If it seemed like This Is Us‘ Randall was spoiling for a fight the moment he sat down in his therapist’s office Tuesday, series star Sterling K. Brown says, well, he was.
This week’s episode spent a significant amount of time on how the city councilman did not want to address his anxiety, his feelings about Rebecca’s deteriorating memory or his slipping sense of control — and how minuscule details like his new therapist’s coffeemaker or her questionable taste in artwork nearly sent an agitated Randall over the edge. (Read a full recap here.)
Eventually, after Beth made it clear how much her husband’s emotional unease was affecting their marriage and family, Randall gave psychoanalysis another shot. But oof, what a painful way to get there! TVLine got series star Sterling K. Brown on the phone to give us the lowdown on Randall’s uncomfortable attempt at introspection and to hint at why an upcoming installment “may be one of my favorite episodes we’ve shot in the past four years.”
TVLINE | This is Randall at a new, anxious level, when he first walks into that office.
Yes, it is.
TVLINE | We’ve talked before about how he often thinks he’s the smartest person in the room. Does he think he’s smarter than his therapist?
Absolutely. I think he’s already, fairly or unfairly — probably unfairly — judged what he thought he was going to be receiving in terms of treatment. The fact that she didn’t have cups for the water cooler, that crappy painting in his mind that she has on the wall, the fact that she can’t turn off the dadgum coffee machine. You know what? Have things together. Present yourself in such a way that the little things matter. Because she didn’t take care of those things, he had written her off from the beginning.
TVLINE | It seems like he’s looking for a reason to get mad and leave.
TVLINE | We run into that the most when she says she already knows who he is. Why do you think that, in particular, sets him off?
Two parts. There’s the assumption that there’s a blank slate, so you get the chance to present yourself to people the way that you want to. And the idea that someone has information on him that he didn’t expect means that he can no longer pretend to be something different. Also the fact that she didn’t share that information at the very beginning, he found a little upsetting, that she held that card close to her vest. But I think when you’re not looking to be your authentic self and you want to have the option of presenting the self that you want to be seen as, when somebody has inside information, that sort of debunks that attempt.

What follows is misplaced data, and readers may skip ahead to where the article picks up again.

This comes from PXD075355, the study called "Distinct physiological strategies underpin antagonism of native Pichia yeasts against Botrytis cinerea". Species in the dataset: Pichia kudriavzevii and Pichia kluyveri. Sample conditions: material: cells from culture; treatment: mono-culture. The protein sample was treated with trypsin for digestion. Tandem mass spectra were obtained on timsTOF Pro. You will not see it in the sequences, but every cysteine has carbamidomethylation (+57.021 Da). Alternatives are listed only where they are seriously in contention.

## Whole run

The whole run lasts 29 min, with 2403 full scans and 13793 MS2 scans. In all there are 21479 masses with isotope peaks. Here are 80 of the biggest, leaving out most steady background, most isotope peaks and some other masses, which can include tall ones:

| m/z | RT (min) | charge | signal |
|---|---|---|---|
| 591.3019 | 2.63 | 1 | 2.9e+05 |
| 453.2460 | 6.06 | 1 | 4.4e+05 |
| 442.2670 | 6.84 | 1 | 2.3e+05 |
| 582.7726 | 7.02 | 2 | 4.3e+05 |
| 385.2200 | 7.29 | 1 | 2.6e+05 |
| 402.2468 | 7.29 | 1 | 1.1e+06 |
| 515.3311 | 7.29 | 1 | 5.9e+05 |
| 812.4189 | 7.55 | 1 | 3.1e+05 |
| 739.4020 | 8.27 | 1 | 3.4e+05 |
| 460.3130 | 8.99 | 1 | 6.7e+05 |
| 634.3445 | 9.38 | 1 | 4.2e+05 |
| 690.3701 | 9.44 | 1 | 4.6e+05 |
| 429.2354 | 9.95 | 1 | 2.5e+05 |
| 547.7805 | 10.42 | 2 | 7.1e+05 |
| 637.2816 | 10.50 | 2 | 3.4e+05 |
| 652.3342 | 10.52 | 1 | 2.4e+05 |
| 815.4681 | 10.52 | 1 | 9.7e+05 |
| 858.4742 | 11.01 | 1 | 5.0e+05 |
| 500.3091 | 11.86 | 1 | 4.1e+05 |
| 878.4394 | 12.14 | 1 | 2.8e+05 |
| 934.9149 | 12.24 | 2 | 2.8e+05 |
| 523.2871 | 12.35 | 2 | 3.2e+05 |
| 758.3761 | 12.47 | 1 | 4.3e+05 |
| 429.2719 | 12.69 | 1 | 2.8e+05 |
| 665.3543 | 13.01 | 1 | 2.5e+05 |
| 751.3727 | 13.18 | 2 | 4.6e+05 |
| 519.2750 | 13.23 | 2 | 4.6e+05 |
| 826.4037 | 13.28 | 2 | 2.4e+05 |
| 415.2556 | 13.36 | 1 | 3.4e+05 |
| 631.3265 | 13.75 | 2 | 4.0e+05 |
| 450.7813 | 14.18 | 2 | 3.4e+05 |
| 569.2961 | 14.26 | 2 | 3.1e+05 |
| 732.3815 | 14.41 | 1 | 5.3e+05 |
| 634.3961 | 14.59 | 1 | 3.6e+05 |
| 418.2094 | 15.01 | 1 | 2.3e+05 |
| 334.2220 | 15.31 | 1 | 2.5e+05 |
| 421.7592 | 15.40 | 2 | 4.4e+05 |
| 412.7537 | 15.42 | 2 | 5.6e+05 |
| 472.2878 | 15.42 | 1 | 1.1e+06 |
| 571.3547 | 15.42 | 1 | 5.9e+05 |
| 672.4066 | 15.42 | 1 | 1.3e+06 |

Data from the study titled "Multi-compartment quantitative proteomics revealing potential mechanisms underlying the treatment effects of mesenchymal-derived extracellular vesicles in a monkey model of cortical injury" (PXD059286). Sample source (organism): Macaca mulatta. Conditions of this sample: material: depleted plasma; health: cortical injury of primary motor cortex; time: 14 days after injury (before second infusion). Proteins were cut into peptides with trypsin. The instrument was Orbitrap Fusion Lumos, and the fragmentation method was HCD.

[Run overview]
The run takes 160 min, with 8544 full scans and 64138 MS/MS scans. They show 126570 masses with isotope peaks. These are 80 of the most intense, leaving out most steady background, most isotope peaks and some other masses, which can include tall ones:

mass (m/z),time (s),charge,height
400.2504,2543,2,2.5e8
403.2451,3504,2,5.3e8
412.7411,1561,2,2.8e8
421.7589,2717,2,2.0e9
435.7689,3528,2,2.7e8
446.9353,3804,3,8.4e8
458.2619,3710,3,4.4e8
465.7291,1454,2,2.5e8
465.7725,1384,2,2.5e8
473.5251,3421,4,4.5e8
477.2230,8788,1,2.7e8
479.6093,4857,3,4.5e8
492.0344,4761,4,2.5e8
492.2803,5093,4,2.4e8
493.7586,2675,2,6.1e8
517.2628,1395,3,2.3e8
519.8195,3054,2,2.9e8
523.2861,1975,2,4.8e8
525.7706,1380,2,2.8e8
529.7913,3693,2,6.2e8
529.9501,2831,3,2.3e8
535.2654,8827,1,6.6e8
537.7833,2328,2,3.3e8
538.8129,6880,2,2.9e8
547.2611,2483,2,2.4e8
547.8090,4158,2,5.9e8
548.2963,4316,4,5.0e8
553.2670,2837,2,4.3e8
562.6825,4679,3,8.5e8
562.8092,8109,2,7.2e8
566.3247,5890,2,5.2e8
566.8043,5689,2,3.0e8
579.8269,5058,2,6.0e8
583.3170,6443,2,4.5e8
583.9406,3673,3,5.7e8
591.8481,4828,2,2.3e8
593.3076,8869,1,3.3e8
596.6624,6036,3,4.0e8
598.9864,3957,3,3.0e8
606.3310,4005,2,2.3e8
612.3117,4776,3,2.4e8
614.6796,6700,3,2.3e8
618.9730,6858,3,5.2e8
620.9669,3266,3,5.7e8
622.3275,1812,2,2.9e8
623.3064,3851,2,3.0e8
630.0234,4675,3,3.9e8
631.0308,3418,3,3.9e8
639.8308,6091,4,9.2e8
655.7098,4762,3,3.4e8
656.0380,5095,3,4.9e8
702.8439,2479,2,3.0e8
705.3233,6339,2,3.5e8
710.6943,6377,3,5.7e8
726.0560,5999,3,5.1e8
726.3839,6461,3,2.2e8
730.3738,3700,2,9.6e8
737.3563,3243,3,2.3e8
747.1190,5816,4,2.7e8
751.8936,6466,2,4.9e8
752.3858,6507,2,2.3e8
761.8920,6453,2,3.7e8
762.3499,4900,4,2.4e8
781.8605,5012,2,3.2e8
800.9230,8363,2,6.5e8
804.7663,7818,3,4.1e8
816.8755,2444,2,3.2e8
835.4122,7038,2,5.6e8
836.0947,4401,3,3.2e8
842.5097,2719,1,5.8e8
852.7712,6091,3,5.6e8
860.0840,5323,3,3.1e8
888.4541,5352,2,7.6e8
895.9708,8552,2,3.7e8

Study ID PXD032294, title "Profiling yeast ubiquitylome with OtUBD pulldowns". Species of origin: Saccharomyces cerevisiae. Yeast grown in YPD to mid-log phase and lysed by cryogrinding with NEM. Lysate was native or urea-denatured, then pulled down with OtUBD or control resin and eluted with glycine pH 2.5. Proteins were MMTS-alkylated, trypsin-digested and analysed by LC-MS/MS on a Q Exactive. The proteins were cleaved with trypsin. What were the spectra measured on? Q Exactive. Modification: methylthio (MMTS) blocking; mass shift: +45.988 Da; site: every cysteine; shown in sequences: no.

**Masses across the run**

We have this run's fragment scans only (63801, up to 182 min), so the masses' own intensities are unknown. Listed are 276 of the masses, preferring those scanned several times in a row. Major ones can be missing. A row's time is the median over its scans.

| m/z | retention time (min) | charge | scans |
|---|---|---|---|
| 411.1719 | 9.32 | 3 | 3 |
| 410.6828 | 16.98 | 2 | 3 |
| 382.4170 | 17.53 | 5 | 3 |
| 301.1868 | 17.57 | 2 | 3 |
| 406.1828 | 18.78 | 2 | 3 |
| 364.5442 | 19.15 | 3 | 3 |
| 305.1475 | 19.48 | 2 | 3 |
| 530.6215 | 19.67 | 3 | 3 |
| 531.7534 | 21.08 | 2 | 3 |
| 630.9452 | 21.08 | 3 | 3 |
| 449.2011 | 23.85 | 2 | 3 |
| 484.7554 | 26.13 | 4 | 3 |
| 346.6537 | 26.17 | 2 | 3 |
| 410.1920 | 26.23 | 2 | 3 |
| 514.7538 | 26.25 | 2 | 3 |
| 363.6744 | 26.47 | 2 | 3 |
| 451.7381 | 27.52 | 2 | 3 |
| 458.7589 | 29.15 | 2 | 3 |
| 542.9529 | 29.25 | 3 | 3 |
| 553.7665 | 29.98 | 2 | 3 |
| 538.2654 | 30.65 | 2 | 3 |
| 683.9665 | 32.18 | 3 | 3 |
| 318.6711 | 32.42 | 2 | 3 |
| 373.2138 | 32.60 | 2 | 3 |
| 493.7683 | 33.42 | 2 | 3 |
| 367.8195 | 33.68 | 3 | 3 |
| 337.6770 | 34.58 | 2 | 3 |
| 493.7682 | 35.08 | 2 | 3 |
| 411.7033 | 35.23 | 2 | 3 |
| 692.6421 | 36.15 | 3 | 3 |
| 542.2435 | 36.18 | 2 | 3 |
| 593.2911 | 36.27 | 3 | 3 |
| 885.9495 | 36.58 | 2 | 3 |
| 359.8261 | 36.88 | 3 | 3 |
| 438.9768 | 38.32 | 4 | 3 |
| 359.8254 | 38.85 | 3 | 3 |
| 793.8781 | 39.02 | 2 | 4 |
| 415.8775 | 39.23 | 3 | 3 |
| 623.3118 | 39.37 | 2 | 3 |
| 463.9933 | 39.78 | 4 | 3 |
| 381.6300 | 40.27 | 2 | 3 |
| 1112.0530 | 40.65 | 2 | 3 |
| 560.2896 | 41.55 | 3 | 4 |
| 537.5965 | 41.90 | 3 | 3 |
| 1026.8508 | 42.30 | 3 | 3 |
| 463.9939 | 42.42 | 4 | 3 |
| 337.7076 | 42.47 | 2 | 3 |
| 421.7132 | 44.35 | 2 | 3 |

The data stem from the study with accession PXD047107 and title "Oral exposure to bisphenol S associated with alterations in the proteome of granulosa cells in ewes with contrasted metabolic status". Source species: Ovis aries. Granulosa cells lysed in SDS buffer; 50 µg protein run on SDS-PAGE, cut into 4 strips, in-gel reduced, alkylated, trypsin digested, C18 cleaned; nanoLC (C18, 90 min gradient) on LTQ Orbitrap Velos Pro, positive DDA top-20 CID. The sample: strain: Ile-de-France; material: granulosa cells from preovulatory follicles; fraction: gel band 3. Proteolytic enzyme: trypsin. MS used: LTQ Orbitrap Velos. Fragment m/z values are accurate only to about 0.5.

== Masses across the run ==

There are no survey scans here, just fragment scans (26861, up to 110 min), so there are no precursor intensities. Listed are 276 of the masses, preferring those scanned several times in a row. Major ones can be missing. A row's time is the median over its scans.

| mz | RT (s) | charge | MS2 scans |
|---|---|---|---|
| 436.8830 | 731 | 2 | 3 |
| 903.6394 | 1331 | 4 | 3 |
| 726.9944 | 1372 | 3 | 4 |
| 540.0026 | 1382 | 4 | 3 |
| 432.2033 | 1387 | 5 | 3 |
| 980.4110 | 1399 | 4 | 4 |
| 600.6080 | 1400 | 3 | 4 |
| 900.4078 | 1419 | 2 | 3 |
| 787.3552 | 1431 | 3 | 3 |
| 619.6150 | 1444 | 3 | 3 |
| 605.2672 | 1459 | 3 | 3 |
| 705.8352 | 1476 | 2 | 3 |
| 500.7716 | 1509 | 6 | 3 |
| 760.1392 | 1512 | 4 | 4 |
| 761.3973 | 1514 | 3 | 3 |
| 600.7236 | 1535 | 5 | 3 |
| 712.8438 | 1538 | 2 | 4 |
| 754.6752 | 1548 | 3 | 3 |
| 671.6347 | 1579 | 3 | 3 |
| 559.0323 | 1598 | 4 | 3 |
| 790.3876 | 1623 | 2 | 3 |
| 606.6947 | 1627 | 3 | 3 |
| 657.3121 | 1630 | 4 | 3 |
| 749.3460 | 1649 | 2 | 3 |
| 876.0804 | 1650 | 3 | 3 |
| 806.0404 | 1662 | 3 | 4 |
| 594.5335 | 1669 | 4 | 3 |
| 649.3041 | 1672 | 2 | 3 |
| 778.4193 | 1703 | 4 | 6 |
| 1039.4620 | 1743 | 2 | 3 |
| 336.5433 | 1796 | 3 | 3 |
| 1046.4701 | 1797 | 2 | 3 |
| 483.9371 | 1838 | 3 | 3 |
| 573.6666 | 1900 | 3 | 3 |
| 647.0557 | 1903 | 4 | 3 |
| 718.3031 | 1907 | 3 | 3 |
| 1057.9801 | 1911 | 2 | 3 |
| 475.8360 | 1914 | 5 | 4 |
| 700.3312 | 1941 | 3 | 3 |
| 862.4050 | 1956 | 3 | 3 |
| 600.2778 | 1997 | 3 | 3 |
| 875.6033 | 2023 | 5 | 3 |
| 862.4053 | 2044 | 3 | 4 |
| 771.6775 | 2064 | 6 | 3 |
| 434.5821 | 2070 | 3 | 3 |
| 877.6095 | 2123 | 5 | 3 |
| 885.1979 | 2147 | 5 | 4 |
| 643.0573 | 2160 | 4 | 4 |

TVLINE | The idea that the family might not fall apart without Randall taking care of everything brings him up short. Do you think he’d ever considered that possibility before?
No. [Laughs] I don’t. I think he fully expects that if he did not assume the level of responsibility he had after the passing of his dad, that things could have gone a very different way for his family, and that that different way would not be as positive as the way things have played themselves out thusly. I think he feels that sincerely, and I don’t think he feels it in an egomaniacal sort of way. He’s like, “Somebody has to step up. My sister is reeling from the loss of my dad, my brother took off to go become an actor. Somebody has to keep it together. And while I could’ve gone off and had a completely different like, possibly, I decided to stay home. I decided to come back every weekend to make sure things were good. I decided to teach my mom how to use a computer program so that she could be hirable to take on her new job. I did those things, and I’m not necessarily looking for credit from them, from external forces, but dadgum it, I did it. And nobody else did.”
TVLINE | He goes back to the therapist’s office for Beth’s sake, when he might not have gone back for his own. That’s very sweet, but also a little sad.
There’s a recognition at the end that his mental health doesn’t just affect him. That was the way that he was thinking about it before. Because if I go run, I can take care of myself and I’m “fine.” But the way that I’m navigating this world necessarily impacts the people that I love, my ride-or-die, my partner. And when she says that “I am afraid to share the things that are going on with me, in my life because I don’t know if you can take it,” then he says, “OK. Let me take a step back. Reevaluate for the sake and sanctity of my marriage. It’s not about me anymore. It’s about us.”
TVLINE | You get to play with Pamela Adlon now for a while. You’ve said this therapy storyline influences the last four episodes of the season.
Yeah. I love that woman so much. We first got to meet a few years ago when we were both nominated for Emmys… and just hit it off. When you meet a real human being — not just an artist whose work you appreciate to the highest level, but someone who is authentically themselves? Like, nobody is realer than Miss Pamela. I told her before, I said, “How did Dan [Fogelman, series creator] get you to do this?” This woman is running her own show, she writes every episode, she directs every episode, she produces it. I was like, “How did he do this?” She was like, “I have no idea.” But I think it’s because there’s real love for one another, and then we got to play with each other. That may have been the straw that broke her camel’s back and say, “OK, this may be something worth doing.”
We had a great time. You’ll see her again in Episode 17. I haven’t seen it yet — I’ll be honest with you — but I think it may be one of my favorite episodes we’ve shot in the past four years.